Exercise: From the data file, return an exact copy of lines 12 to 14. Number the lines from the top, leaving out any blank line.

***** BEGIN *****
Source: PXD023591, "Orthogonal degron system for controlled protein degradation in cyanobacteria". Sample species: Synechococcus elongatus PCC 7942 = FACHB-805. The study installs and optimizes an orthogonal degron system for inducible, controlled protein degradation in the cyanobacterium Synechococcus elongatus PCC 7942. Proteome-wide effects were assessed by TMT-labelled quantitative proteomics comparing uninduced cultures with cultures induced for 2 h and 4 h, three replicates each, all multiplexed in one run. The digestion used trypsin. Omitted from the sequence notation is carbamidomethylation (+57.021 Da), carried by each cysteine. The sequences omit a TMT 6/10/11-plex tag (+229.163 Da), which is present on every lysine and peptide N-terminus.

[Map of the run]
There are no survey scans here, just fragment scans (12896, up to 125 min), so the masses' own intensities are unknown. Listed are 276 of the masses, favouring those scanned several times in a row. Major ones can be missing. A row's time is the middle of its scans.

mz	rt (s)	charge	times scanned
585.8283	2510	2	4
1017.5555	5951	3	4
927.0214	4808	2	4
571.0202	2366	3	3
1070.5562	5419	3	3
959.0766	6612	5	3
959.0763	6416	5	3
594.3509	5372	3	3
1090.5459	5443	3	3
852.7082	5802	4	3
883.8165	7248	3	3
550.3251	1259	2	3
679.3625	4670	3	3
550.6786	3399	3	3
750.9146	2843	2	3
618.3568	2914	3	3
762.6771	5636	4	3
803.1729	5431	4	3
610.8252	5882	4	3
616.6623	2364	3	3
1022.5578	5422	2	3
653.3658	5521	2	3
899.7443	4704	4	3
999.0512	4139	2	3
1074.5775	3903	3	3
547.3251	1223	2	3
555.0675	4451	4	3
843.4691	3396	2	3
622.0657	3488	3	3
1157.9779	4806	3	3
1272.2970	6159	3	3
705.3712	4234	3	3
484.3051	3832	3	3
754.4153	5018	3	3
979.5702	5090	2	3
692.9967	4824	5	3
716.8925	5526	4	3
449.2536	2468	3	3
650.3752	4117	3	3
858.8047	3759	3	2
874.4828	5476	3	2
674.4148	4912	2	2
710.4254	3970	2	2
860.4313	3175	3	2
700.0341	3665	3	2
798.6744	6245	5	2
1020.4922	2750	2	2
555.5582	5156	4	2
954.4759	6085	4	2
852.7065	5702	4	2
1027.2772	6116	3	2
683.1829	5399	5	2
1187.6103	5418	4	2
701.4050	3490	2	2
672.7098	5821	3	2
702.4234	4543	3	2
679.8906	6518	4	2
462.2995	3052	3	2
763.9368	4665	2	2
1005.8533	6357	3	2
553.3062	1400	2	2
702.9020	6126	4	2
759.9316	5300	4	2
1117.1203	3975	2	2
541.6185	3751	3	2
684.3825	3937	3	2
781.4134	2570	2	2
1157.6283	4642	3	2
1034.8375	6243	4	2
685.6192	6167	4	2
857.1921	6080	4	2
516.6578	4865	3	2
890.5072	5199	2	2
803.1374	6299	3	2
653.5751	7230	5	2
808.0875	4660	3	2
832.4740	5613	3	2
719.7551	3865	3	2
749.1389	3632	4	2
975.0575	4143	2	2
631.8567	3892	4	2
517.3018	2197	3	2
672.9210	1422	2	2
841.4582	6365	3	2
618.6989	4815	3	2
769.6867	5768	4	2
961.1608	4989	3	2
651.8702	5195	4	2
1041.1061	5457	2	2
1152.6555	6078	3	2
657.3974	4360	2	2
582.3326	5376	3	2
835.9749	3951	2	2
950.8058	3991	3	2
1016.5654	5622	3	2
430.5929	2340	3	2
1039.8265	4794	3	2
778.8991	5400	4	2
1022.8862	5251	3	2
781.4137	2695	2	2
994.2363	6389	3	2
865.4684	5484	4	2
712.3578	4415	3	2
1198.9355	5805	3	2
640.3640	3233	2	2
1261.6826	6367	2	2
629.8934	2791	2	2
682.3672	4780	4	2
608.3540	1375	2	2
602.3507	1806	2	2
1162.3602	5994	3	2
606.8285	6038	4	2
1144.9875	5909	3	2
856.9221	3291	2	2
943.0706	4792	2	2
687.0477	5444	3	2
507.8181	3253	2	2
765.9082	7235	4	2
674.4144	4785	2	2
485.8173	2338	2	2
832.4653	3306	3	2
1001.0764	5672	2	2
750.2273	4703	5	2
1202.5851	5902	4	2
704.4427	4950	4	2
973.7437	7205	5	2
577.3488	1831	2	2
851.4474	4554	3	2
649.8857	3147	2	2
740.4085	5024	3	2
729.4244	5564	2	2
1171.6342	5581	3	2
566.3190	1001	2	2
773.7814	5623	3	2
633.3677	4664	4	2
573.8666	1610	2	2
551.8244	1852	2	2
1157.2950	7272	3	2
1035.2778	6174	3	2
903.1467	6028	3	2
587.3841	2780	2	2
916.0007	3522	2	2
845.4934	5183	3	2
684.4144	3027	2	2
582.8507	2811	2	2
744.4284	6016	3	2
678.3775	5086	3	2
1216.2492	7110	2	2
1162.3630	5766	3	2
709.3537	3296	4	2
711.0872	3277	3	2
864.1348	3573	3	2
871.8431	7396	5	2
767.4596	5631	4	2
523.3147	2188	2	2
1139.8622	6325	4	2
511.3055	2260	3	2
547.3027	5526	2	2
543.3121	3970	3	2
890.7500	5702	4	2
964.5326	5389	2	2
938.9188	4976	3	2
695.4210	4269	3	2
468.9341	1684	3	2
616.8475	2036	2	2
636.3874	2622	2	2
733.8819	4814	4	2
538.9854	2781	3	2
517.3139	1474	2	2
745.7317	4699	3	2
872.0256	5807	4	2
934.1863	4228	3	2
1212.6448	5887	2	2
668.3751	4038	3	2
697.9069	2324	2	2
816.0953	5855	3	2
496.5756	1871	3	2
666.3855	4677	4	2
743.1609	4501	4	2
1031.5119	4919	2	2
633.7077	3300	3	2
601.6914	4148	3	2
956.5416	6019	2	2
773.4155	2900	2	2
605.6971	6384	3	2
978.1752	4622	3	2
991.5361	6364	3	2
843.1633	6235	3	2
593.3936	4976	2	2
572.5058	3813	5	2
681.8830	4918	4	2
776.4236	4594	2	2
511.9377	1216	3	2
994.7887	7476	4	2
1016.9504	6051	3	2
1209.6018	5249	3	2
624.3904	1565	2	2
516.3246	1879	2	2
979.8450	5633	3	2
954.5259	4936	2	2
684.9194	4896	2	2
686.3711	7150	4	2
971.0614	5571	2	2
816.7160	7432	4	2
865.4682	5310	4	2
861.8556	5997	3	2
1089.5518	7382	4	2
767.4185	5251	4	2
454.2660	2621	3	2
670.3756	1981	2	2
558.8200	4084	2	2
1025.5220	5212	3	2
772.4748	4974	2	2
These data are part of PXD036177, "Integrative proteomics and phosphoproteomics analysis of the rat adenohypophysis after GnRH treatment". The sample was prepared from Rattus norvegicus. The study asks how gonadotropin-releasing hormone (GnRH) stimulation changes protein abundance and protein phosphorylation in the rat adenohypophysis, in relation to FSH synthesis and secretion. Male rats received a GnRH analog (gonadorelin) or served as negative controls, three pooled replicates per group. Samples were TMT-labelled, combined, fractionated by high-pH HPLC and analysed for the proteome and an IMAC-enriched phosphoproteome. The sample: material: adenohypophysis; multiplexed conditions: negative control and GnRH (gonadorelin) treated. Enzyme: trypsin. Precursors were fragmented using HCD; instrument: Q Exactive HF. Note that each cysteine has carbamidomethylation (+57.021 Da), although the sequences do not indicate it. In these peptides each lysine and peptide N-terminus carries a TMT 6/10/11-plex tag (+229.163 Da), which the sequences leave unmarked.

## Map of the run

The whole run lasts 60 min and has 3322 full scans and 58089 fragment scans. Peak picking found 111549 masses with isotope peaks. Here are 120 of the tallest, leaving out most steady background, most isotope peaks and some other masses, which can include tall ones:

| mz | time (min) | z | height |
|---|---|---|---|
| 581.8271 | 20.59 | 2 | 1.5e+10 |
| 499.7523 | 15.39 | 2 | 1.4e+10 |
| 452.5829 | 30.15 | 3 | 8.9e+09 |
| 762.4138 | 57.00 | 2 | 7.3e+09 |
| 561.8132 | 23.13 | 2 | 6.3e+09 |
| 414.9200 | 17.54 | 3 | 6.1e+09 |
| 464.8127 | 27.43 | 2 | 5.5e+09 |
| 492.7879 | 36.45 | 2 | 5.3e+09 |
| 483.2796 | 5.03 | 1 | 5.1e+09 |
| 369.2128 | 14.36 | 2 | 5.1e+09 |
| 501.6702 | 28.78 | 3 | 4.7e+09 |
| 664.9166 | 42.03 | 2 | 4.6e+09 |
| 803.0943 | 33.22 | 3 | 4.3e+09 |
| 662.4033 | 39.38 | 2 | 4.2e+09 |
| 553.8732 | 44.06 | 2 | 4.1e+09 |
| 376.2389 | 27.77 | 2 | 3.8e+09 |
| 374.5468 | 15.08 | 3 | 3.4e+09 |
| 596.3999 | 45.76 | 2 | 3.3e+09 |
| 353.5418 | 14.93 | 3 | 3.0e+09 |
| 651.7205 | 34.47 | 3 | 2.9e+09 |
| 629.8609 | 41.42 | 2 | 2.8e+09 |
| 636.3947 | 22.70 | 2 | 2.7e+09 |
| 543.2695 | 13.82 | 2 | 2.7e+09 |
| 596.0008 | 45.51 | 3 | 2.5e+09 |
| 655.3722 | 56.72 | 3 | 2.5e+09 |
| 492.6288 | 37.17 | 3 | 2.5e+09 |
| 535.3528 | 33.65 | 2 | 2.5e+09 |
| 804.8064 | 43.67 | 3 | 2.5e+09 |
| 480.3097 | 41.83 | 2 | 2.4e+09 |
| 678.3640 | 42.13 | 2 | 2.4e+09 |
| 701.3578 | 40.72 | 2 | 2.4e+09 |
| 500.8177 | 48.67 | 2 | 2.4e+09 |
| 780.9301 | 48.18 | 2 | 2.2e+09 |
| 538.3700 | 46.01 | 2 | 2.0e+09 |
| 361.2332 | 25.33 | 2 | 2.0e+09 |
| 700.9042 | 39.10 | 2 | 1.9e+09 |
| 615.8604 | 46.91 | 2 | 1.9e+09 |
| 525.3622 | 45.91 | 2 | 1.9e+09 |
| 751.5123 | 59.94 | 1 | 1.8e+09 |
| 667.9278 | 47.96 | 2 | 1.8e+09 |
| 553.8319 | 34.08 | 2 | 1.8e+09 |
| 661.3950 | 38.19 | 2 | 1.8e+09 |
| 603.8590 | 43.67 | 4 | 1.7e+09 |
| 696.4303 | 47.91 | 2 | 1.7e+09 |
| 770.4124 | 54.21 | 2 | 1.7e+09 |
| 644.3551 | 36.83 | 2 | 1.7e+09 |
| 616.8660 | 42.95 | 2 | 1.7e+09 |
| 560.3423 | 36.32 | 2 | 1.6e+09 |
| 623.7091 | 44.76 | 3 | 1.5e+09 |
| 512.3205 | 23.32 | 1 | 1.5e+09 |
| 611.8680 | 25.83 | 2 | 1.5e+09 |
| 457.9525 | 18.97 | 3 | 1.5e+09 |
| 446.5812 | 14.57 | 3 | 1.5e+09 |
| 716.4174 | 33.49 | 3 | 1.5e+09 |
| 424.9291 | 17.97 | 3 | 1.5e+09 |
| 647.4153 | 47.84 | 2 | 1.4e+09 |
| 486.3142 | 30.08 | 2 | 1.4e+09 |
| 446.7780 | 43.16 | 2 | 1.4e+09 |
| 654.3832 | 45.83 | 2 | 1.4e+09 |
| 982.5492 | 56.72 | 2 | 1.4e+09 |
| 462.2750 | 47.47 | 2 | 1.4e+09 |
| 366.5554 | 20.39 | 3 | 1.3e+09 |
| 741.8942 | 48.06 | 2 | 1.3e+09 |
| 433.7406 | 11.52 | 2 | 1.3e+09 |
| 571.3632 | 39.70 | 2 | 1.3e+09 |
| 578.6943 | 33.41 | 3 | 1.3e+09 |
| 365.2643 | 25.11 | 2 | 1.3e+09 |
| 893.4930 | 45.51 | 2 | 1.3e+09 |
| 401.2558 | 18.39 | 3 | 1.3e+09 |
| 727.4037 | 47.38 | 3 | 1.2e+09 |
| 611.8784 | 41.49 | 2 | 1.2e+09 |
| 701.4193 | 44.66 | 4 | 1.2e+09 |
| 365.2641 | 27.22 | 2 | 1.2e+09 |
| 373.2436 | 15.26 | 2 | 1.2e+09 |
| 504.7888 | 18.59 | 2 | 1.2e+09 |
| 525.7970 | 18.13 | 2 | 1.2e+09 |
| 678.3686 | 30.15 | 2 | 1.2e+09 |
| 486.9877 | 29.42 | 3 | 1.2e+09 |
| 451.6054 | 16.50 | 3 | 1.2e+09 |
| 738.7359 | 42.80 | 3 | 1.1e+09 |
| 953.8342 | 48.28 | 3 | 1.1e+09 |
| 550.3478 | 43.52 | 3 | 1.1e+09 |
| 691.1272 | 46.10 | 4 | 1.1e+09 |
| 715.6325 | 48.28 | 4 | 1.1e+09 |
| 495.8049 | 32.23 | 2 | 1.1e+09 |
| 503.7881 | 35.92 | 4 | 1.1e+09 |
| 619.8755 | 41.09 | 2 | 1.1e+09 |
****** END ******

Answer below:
594.3509	5372	3	3
1090.5459	5443	3	3
852.7082	5802	4	3